Angewandte Chemie International Edition, Permalink to the article: http://dx.doi.org/10.1002/anie.201310401

Jonathan M. Cooper | Angewandte Chemie International Edition

Further reports about: acoustic blood diseases infected parasite parasites regions sickness sleeping techniques

More articles from Life Sciences:

nachricht Perseus translates proteomics data
27.07.2016 | Max-Planck-Institut für Biochemie

nachricht Severity of enzyme deficiency central to favism
26.07.2016 | Universität Zürich

All articles from Life Sciences >>>

The most recent press releases about innovation >>>

Die letzten 5 Focus-News des innovations-reports im Überblick:

Im Focus: Self-assembling nano inks form conductive and transparent grids during imprint

Transparent electronics devices are present in today’s thin film displays, solar cells, and touchscreens. The future will bring flexible versions of such devices. Their production requires printable materials that are transparent and remain highly conductive even when deformed. Researchers at INM – Leibniz Institute for New Materials have combined a new self-assembling nano ink with an imprint process to create flexible conductive grids with a resolution below one micrometer.

To print the grids, an ink of gold nanowires is applied to a substrate. A structured stamp is pressed on the substrate and forces the ink into a pattern. “The...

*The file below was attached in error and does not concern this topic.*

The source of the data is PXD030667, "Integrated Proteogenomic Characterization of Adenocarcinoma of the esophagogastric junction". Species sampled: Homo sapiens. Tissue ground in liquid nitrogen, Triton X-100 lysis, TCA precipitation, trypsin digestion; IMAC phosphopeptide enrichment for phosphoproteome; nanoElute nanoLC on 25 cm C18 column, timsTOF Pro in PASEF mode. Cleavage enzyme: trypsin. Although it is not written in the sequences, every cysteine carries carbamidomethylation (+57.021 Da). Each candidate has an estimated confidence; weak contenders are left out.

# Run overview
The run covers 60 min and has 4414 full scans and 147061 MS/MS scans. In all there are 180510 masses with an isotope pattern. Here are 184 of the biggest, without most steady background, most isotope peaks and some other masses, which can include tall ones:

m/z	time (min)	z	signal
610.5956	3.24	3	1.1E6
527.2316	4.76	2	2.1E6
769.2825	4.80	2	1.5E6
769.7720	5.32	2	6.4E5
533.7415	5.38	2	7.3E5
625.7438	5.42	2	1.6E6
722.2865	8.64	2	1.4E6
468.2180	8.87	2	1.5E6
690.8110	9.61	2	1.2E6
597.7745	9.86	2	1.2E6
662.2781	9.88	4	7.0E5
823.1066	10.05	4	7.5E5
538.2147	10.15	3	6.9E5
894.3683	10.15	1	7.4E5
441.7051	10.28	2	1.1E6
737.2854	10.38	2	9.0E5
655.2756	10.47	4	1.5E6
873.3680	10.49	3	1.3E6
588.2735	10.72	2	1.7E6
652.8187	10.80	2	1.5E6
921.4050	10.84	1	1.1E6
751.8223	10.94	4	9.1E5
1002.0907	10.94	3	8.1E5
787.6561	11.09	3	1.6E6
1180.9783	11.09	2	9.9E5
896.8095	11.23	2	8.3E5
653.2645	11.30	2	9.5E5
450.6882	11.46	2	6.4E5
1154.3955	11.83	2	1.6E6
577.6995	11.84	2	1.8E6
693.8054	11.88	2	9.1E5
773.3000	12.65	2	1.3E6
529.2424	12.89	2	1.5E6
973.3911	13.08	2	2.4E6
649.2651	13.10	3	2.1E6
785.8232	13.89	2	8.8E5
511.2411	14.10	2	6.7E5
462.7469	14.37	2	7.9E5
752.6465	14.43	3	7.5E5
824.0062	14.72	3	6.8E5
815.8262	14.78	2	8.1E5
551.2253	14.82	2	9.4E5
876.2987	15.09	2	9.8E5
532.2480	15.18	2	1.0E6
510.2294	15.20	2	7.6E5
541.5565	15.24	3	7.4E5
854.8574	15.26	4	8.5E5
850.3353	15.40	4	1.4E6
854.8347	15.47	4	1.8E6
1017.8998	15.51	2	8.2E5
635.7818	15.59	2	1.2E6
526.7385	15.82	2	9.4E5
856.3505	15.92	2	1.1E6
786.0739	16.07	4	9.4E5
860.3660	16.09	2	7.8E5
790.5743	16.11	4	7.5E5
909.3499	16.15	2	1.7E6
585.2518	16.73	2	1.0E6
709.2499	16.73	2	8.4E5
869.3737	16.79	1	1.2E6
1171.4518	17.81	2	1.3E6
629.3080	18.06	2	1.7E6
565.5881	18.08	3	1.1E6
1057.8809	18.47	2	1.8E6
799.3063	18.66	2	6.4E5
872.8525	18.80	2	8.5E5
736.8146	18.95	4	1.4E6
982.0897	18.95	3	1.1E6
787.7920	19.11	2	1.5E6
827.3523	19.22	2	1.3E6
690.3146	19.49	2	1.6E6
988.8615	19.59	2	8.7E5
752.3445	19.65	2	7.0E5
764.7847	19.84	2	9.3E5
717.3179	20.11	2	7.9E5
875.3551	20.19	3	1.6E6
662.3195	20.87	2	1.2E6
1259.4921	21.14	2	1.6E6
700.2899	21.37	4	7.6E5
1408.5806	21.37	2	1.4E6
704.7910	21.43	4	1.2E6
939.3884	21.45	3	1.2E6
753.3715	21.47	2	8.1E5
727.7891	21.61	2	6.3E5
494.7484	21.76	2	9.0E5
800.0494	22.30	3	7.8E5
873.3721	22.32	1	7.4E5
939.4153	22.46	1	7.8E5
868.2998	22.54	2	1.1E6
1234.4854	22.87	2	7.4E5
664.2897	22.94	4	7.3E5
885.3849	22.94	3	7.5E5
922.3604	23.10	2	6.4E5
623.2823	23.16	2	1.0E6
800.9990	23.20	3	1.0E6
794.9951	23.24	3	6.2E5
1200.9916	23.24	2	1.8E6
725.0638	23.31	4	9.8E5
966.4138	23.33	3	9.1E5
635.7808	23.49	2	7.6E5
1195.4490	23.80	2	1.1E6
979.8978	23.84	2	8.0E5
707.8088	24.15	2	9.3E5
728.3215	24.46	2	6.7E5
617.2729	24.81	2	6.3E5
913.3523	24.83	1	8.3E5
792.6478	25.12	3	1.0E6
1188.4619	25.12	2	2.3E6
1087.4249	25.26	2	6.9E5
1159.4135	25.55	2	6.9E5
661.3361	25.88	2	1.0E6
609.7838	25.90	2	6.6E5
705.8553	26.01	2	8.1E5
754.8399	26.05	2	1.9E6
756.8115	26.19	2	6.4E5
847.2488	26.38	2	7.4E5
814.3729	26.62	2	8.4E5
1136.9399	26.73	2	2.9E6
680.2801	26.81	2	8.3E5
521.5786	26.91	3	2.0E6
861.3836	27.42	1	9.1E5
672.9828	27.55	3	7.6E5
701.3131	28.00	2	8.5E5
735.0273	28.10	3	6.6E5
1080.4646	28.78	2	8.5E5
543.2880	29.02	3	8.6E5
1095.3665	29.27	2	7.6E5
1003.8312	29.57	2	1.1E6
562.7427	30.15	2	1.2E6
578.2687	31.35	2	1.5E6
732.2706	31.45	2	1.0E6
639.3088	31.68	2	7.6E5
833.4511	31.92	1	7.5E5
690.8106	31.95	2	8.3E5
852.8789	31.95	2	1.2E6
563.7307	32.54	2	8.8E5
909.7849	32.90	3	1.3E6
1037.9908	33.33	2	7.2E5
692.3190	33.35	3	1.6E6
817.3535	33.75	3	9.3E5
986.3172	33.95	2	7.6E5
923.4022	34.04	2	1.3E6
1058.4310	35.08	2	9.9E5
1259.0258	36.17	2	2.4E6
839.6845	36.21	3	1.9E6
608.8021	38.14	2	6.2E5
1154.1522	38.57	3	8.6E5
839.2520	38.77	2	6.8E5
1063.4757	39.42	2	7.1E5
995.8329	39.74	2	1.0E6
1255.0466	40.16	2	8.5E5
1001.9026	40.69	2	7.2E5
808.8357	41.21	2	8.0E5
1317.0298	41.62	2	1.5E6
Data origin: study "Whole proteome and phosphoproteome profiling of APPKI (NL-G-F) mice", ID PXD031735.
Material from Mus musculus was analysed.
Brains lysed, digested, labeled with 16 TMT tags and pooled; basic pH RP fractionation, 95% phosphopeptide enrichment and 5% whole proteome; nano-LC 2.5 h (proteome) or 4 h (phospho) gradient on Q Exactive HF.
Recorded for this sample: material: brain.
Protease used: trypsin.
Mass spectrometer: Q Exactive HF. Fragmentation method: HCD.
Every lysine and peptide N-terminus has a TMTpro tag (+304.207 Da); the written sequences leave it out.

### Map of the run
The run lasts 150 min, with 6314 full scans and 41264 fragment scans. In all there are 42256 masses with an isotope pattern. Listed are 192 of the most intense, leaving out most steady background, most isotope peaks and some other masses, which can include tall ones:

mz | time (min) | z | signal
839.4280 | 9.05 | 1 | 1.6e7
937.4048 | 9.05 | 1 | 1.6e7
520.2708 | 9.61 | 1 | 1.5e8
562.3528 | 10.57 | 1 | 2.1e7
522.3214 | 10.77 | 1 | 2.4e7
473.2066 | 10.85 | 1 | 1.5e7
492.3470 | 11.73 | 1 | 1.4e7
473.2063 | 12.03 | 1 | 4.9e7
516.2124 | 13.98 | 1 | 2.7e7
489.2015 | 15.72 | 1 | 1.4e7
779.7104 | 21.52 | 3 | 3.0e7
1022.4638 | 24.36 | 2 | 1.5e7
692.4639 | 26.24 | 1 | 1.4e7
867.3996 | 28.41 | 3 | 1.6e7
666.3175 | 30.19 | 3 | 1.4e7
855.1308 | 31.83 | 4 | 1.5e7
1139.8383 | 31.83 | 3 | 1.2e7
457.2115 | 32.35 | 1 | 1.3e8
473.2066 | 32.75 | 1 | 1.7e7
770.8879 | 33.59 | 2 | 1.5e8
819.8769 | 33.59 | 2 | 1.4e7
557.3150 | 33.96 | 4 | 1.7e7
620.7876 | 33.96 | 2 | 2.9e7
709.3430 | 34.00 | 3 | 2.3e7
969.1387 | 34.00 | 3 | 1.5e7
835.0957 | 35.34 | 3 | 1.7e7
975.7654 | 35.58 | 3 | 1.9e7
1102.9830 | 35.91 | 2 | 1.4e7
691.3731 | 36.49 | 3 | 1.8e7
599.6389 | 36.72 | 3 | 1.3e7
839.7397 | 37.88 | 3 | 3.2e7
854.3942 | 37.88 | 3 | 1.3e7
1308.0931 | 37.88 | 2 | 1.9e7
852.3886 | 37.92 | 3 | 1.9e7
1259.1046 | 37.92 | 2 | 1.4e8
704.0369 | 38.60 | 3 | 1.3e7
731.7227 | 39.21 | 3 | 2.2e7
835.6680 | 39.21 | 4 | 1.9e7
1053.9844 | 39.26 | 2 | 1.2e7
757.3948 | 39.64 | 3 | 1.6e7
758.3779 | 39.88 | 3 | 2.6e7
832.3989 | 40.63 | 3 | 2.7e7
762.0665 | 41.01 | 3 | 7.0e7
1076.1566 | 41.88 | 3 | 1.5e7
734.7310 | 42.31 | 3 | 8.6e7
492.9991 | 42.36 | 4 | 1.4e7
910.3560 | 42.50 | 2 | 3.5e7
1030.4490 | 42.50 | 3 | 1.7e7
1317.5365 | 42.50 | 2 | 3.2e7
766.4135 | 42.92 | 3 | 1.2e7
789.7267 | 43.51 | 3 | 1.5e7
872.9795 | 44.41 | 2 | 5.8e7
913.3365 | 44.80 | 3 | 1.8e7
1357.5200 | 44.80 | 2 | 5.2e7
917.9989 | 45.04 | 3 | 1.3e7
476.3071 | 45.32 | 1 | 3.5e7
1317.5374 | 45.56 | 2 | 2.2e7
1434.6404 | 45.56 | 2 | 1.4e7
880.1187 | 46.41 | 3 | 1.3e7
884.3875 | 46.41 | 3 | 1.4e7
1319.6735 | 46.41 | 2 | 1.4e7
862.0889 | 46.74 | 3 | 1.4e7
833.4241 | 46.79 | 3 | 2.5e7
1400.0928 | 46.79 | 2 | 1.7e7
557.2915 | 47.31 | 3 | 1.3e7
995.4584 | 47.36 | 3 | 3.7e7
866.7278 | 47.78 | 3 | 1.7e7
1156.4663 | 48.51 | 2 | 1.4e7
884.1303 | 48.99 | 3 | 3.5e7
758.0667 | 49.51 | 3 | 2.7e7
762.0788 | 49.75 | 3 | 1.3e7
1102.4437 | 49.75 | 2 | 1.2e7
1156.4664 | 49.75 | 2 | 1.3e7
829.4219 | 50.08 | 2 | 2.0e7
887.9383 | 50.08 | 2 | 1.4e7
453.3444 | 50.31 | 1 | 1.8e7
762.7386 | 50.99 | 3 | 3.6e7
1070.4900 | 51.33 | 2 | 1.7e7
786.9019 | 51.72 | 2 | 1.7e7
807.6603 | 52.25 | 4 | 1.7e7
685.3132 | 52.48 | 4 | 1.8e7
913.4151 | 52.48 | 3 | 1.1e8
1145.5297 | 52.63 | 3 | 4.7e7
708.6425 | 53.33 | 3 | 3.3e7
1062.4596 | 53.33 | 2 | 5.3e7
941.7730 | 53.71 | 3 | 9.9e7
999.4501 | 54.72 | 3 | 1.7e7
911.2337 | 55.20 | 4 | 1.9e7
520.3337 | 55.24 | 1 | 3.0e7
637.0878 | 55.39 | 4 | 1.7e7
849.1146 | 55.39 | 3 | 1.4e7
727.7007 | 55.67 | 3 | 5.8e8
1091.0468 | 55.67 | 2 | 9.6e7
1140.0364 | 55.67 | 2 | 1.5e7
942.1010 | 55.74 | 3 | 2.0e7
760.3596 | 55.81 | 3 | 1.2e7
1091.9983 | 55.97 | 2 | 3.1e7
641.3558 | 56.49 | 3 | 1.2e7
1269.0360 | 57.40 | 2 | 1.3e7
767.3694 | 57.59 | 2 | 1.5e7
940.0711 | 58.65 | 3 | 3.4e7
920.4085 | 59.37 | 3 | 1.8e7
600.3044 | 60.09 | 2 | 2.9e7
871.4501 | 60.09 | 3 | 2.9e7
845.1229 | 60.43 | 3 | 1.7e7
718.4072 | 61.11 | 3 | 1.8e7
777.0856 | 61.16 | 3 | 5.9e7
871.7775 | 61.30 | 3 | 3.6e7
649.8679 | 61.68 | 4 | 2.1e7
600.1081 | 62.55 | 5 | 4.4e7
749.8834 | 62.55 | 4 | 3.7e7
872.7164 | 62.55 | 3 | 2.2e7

Im Focus: The Glowing Brain

A new Fraunhofer MEVIS method conveys medical interrelationships quickly and intuitively with innovative visualization technology

On the monitor, a brain spins slowly and can be examined from every angle. Suddenly, some sections start glowing, first on the side and then the entire back of...

Im Focus: Newly discovered material property may lead to high temp superconductivity

Researchers at the U.S. Department of Energy's (DOE) Ames Laboratory have discovered an unusual property of purple bronze that may point to new ways to achieve high temperature superconductivity.

While studying purple bronze, a molybdenum oxide, researchers discovered an unconventional charge density wave on its surface.

Im Focus: Mapping electromagnetic waveforms

Munich Physicists have developed a novel electron microscope that can visualize electromagnetic fields oscillating at frequencies of billions of cycles per second.

Temporally varying electromagnetic fields are the driving force behind the whole of electronics. Their polarities can change at mind-bogglingly fast rates, and...

Im Focus: Continental tug-of-war - until the rope snaps

Breakup of continents with two speed: Continents initially stretch very slowly along the future splitting zone, but then move apart very quickly before the onset of rupture. The final speed can be up to 20 times faster than in the first, slow extension phase.phases

Present-day continents were shaped hundreds of millions of years ago as the supercontinent Pangaea broke apart. Derived from Pangaea’s main fragments Gondwana...

All Focus news of the innovation-report >>>

Anzeige

Anzeige

Event News

GROWING IN CITIES - Interdisciplinary Perspectives on Urban Gardening

15.07.2016 | Event News

SIGGRAPH2016 Computer Graphics Interactive Techniques, 24-28 July, Anaheim, California

15.07.2016 | Event News

Partner countries of FAIR accelerator meet in Darmstadt and approve developments

11.07.2016 | Event News

 
Latest News

New study reveals where MH370 debris more likely to be found

27.07.2016 | Earth Sciences

Dirty to drinkable

27.07.2016 | Materials Sciences

Exploring one of the largest salt flats in the world

27.07.2016 | Earth Sciences

VideoLinks
B2B-VideoLinks
More VideoLinks >>>